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not about the bike (gears)

Old 08-18-06, 10:54 AM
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scotton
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not about the bike (gears)

I did a fun little experiment this week. The last 5 rides I rode the same ride, 15.5 miles, a few short climbs. Did it on my old PX-10 single speed, set up 44:16.

Today I did the same ride on my LeMond Poprad. Same exact tires, same crank length.

I compared my ride today with my ride Monday, which felt similar in terms of effort.

Here are the differences:
Geared avg hr: 157 SS avg hr: 144
Geared max hr: 184 SS max hr: 164
Geared avg mph: 13.20 SS avg mph: 13.30
Geared total time: 1:10:12 SS total time: 1:10:50
Geared total miles: 15.45 SS total miles: 15.70 (forgot my water bottle and had to go back)
Temp: 95 degrees both days

The SS ride had a headwind over tougher part of the ride. Also, I am a fat, slow bastad as well as a data geek.

It really suprised me that I worked a lot harder to go slower on the geared bike. On the geared ride, I was focussing on keeping my cadence between 70 and 90. On the SS, I don't look at cadence, I just try not to tip over.

Just thought I would throw this out there to see if anyone has had similar experiences.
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Old 08-18-06, 12:43 PM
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Not with just one bike, but I've seen many times I could gain speed by lowering gears.

No, I don't know why I don't do that all the time.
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Old 08-18-06, 01:47 PM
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I think the difference is cadence.

With the 44:16, I estimate your cadence would be about 65 to go just over 13 mph.
If you went the same speed with a cadence of 70 to 90, of course your HR would be higher!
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Old 08-18-06, 09:09 PM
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Yes, it's definitely cadence. Also, with the geared bike I wasn't recovering on descents, I was pedalling through. With the SS, I spin out over 19 mph, so I coast more. I've figured out the gears that come closest to my SS, so next ride I'm going to try to stay there as my go-to gear and not look at the cadence at all and see what happens.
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Old 08-18-06, 09:22 PM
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Interesting experiment. Do the same experiment, but this time using a fixed cog instead. I'm curious to see what the result will be.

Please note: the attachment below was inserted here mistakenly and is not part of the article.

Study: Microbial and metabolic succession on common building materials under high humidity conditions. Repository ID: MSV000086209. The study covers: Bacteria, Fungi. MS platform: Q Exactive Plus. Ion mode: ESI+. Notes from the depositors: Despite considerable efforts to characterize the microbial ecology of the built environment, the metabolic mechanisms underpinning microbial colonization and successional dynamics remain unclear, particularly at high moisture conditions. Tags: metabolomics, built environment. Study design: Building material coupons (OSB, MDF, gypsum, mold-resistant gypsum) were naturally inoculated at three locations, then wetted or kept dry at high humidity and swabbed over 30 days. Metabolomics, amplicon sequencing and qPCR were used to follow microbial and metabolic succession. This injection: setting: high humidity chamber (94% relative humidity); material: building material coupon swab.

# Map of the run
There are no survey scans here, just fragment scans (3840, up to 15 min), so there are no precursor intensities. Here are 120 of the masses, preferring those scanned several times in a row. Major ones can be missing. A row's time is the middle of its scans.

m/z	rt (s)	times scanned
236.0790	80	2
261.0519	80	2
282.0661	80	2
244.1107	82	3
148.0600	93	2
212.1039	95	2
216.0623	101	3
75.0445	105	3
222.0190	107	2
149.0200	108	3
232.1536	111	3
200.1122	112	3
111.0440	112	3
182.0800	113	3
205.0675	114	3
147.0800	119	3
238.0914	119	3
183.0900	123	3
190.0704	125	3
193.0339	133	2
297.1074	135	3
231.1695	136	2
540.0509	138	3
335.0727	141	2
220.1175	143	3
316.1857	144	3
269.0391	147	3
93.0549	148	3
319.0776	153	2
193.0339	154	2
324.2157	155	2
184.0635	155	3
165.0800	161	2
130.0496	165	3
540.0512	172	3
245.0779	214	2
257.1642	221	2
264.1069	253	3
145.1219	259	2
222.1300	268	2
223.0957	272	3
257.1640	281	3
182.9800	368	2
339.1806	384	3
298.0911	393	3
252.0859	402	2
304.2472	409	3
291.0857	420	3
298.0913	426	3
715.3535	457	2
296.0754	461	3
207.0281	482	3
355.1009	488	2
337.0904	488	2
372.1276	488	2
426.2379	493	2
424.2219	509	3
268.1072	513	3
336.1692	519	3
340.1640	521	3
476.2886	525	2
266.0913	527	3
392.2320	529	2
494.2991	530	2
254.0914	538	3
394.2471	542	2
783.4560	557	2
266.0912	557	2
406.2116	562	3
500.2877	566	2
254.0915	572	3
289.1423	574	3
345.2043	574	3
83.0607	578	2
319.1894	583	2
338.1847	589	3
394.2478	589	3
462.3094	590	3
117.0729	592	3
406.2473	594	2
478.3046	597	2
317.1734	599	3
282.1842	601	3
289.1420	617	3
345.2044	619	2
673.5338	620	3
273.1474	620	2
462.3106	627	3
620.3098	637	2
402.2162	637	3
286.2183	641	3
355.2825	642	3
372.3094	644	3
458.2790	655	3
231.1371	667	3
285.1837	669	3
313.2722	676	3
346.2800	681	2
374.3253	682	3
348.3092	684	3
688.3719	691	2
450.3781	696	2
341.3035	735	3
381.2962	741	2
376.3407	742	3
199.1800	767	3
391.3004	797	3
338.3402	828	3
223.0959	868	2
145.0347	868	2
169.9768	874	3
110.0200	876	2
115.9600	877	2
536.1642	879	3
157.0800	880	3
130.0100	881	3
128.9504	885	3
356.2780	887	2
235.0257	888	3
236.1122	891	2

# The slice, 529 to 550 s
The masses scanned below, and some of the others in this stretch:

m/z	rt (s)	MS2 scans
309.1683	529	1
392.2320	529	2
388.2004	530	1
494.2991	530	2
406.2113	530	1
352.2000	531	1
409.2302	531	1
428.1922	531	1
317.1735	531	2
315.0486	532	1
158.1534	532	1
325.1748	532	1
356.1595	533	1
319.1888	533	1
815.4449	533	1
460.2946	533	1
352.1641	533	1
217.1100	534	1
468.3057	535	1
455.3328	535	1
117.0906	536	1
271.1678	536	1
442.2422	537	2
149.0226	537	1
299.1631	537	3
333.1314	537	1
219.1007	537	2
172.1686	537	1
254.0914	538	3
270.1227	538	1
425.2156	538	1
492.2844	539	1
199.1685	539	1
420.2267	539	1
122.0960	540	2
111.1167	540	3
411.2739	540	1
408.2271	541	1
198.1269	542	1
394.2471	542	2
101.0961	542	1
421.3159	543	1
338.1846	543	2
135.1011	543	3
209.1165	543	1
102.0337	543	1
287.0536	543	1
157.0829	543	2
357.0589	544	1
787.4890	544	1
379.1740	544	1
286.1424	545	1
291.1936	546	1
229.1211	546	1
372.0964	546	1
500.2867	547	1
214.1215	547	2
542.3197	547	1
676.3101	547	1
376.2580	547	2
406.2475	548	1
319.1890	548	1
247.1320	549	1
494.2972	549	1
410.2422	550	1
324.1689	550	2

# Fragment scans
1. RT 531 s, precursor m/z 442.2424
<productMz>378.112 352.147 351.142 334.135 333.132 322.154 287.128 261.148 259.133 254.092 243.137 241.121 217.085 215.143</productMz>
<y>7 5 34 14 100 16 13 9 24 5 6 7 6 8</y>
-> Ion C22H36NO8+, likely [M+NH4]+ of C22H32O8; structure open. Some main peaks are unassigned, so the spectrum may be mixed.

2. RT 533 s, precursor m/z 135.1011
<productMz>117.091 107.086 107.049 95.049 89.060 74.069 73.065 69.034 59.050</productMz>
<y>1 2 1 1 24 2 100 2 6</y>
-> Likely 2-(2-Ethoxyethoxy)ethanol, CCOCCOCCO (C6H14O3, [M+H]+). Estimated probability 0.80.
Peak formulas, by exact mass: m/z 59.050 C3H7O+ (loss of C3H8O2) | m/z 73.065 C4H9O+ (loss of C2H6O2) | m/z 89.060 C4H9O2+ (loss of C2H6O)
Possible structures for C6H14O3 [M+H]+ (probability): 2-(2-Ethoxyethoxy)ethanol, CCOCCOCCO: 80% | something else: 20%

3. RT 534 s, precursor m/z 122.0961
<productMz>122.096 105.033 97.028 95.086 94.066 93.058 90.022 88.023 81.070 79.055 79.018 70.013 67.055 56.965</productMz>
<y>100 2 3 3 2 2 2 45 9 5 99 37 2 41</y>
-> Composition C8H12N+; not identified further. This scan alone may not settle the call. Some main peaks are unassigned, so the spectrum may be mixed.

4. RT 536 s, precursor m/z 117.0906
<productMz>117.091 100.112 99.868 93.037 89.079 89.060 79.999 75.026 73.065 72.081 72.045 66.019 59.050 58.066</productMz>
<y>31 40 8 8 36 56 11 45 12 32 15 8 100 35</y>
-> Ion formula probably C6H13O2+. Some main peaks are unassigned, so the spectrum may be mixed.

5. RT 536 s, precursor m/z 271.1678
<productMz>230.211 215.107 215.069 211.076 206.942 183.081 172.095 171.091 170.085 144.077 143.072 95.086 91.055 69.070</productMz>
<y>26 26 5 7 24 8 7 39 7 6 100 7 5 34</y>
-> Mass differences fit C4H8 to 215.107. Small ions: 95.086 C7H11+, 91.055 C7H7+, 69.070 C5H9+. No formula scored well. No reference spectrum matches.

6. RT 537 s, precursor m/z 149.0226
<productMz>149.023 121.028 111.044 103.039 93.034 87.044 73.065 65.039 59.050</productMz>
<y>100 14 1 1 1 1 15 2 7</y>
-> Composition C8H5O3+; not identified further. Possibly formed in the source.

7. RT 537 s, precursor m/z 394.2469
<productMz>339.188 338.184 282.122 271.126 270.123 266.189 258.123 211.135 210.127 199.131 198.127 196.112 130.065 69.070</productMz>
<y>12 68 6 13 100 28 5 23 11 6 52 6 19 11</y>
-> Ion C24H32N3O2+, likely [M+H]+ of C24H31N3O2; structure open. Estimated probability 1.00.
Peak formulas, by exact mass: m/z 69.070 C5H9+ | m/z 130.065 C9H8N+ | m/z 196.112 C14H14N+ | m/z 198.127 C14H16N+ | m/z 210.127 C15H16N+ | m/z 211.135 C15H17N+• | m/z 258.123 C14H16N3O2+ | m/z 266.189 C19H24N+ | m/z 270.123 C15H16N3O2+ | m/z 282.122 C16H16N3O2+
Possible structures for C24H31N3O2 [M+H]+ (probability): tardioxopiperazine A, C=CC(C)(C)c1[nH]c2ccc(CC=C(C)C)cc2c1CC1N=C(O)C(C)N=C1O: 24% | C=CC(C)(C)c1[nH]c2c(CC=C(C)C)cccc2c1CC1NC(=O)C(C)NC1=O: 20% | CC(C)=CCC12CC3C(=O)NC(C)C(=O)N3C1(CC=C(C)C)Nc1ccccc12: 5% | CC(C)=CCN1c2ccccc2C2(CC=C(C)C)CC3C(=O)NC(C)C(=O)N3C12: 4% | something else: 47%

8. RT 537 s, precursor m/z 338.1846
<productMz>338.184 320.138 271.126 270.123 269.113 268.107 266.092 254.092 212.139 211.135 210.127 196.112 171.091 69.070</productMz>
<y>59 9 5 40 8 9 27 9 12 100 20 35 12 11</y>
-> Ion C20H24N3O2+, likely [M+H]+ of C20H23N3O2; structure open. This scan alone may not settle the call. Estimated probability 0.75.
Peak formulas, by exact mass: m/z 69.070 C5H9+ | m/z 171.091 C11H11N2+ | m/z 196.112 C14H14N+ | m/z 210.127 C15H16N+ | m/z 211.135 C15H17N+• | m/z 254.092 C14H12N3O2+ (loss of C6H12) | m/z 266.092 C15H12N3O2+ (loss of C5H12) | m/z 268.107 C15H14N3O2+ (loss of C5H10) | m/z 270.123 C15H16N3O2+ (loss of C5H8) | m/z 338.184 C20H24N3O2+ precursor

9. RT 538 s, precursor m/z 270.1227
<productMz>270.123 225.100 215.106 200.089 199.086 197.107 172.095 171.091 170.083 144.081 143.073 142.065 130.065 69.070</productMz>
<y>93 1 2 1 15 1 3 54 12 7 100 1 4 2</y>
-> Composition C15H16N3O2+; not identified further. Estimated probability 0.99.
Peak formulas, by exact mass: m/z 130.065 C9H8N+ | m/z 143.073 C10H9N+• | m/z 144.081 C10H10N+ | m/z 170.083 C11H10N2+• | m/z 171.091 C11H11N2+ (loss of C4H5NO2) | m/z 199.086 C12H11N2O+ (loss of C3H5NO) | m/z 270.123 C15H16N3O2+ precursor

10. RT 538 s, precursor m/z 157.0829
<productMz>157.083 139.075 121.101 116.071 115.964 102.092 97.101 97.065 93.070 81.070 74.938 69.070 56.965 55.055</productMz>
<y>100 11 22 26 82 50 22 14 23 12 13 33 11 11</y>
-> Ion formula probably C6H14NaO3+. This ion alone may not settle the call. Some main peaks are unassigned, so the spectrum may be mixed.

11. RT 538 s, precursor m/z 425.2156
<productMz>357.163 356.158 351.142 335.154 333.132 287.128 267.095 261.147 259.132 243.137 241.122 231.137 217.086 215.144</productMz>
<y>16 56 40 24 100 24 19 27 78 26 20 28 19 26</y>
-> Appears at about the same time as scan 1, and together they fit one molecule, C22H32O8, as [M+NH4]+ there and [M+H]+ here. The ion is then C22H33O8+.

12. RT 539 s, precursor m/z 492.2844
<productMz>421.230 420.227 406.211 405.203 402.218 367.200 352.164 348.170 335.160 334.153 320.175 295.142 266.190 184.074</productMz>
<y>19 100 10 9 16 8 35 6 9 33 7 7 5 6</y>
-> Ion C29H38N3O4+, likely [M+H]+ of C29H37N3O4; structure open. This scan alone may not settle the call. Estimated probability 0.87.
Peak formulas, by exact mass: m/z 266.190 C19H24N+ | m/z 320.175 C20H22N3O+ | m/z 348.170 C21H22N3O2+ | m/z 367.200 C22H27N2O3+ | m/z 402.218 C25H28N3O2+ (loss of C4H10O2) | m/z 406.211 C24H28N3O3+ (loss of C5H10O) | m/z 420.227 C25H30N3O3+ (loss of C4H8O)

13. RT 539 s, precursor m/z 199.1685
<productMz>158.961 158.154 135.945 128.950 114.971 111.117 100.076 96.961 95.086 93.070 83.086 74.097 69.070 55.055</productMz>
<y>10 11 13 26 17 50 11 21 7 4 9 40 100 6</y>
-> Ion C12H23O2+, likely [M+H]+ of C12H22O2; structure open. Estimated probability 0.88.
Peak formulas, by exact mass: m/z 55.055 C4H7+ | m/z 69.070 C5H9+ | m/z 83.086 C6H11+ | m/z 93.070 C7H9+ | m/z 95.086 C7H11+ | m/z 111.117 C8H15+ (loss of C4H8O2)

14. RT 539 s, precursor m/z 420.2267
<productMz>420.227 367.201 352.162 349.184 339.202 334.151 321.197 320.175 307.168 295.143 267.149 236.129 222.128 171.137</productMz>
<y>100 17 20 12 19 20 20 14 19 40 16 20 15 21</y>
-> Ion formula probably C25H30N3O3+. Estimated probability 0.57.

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Old 08-18-06, 09:29 PM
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Interesting. It can't be called a very comprehensive data set, but I've always figured single speeds should edge out geared bikes on efficiency, and I always feel zippier when I'm on one.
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Old 08-18-06, 11:21 PM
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What are you doing at a 70 cadence? You should be at least 85 if you're going 15mph or faster.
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Old 08-19-06, 12:58 PM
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Originally Posted by The Fixer
Interesting experiment. Do the same experiment, but this time using a fixed cog instead. I'm curious to see what the result will be.
+1 That should be interesting.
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Old 08-19-06, 09:54 PM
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Originally Posted by Falkon
What are you doing at a 70 cadence? You should be at least 85 if you're going 15mph or faster.
Hmm...I have trouble keeping an even stroke when I get above 80 rpm if I'm putting a sustainable force into the pedals. I get too much up and down and not enough circle, which is hard on my knees and inefficient.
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Old 08-20-06, 04:07 AM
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Efficiency of a single speed bike. Rather impressive!

I'm also a new convert to spinning, always thought grinding was the way forward, and used to cruise along in my hardest gear. Fitted a new cycle computer and realised that when I dropped 3 gears my legs went faster, but it wasnt as hard to pedal and I was going about 2 mile an hour faster too.

Crazy, still "felt slower" than grinding, but the cycle computer was saying otherwise!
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Old 08-20-06, 06:07 AM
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Originally Posted by M3ta7h3ad
Efficiency of a single speed bike. Rather impressive!

I'm also a new convert to spinning, always thought grinding was the way forward, and used to cruise along in my hardest gear. Fitted a new cycle computer and realised that when I dropped 3 gears my legs went faster, but it wasnt as hard to pedal and I was going about 2 mile an hour faster too.

Crazy, still "felt slower" than grinding, but the cycle computer was saying otherwise!
Strange. Most people can figure out that shifting to a lower gear makes cycling easier when the current gear gets too difficult, and they have figured it out without computers since gears were invented.

Works in automobiles too!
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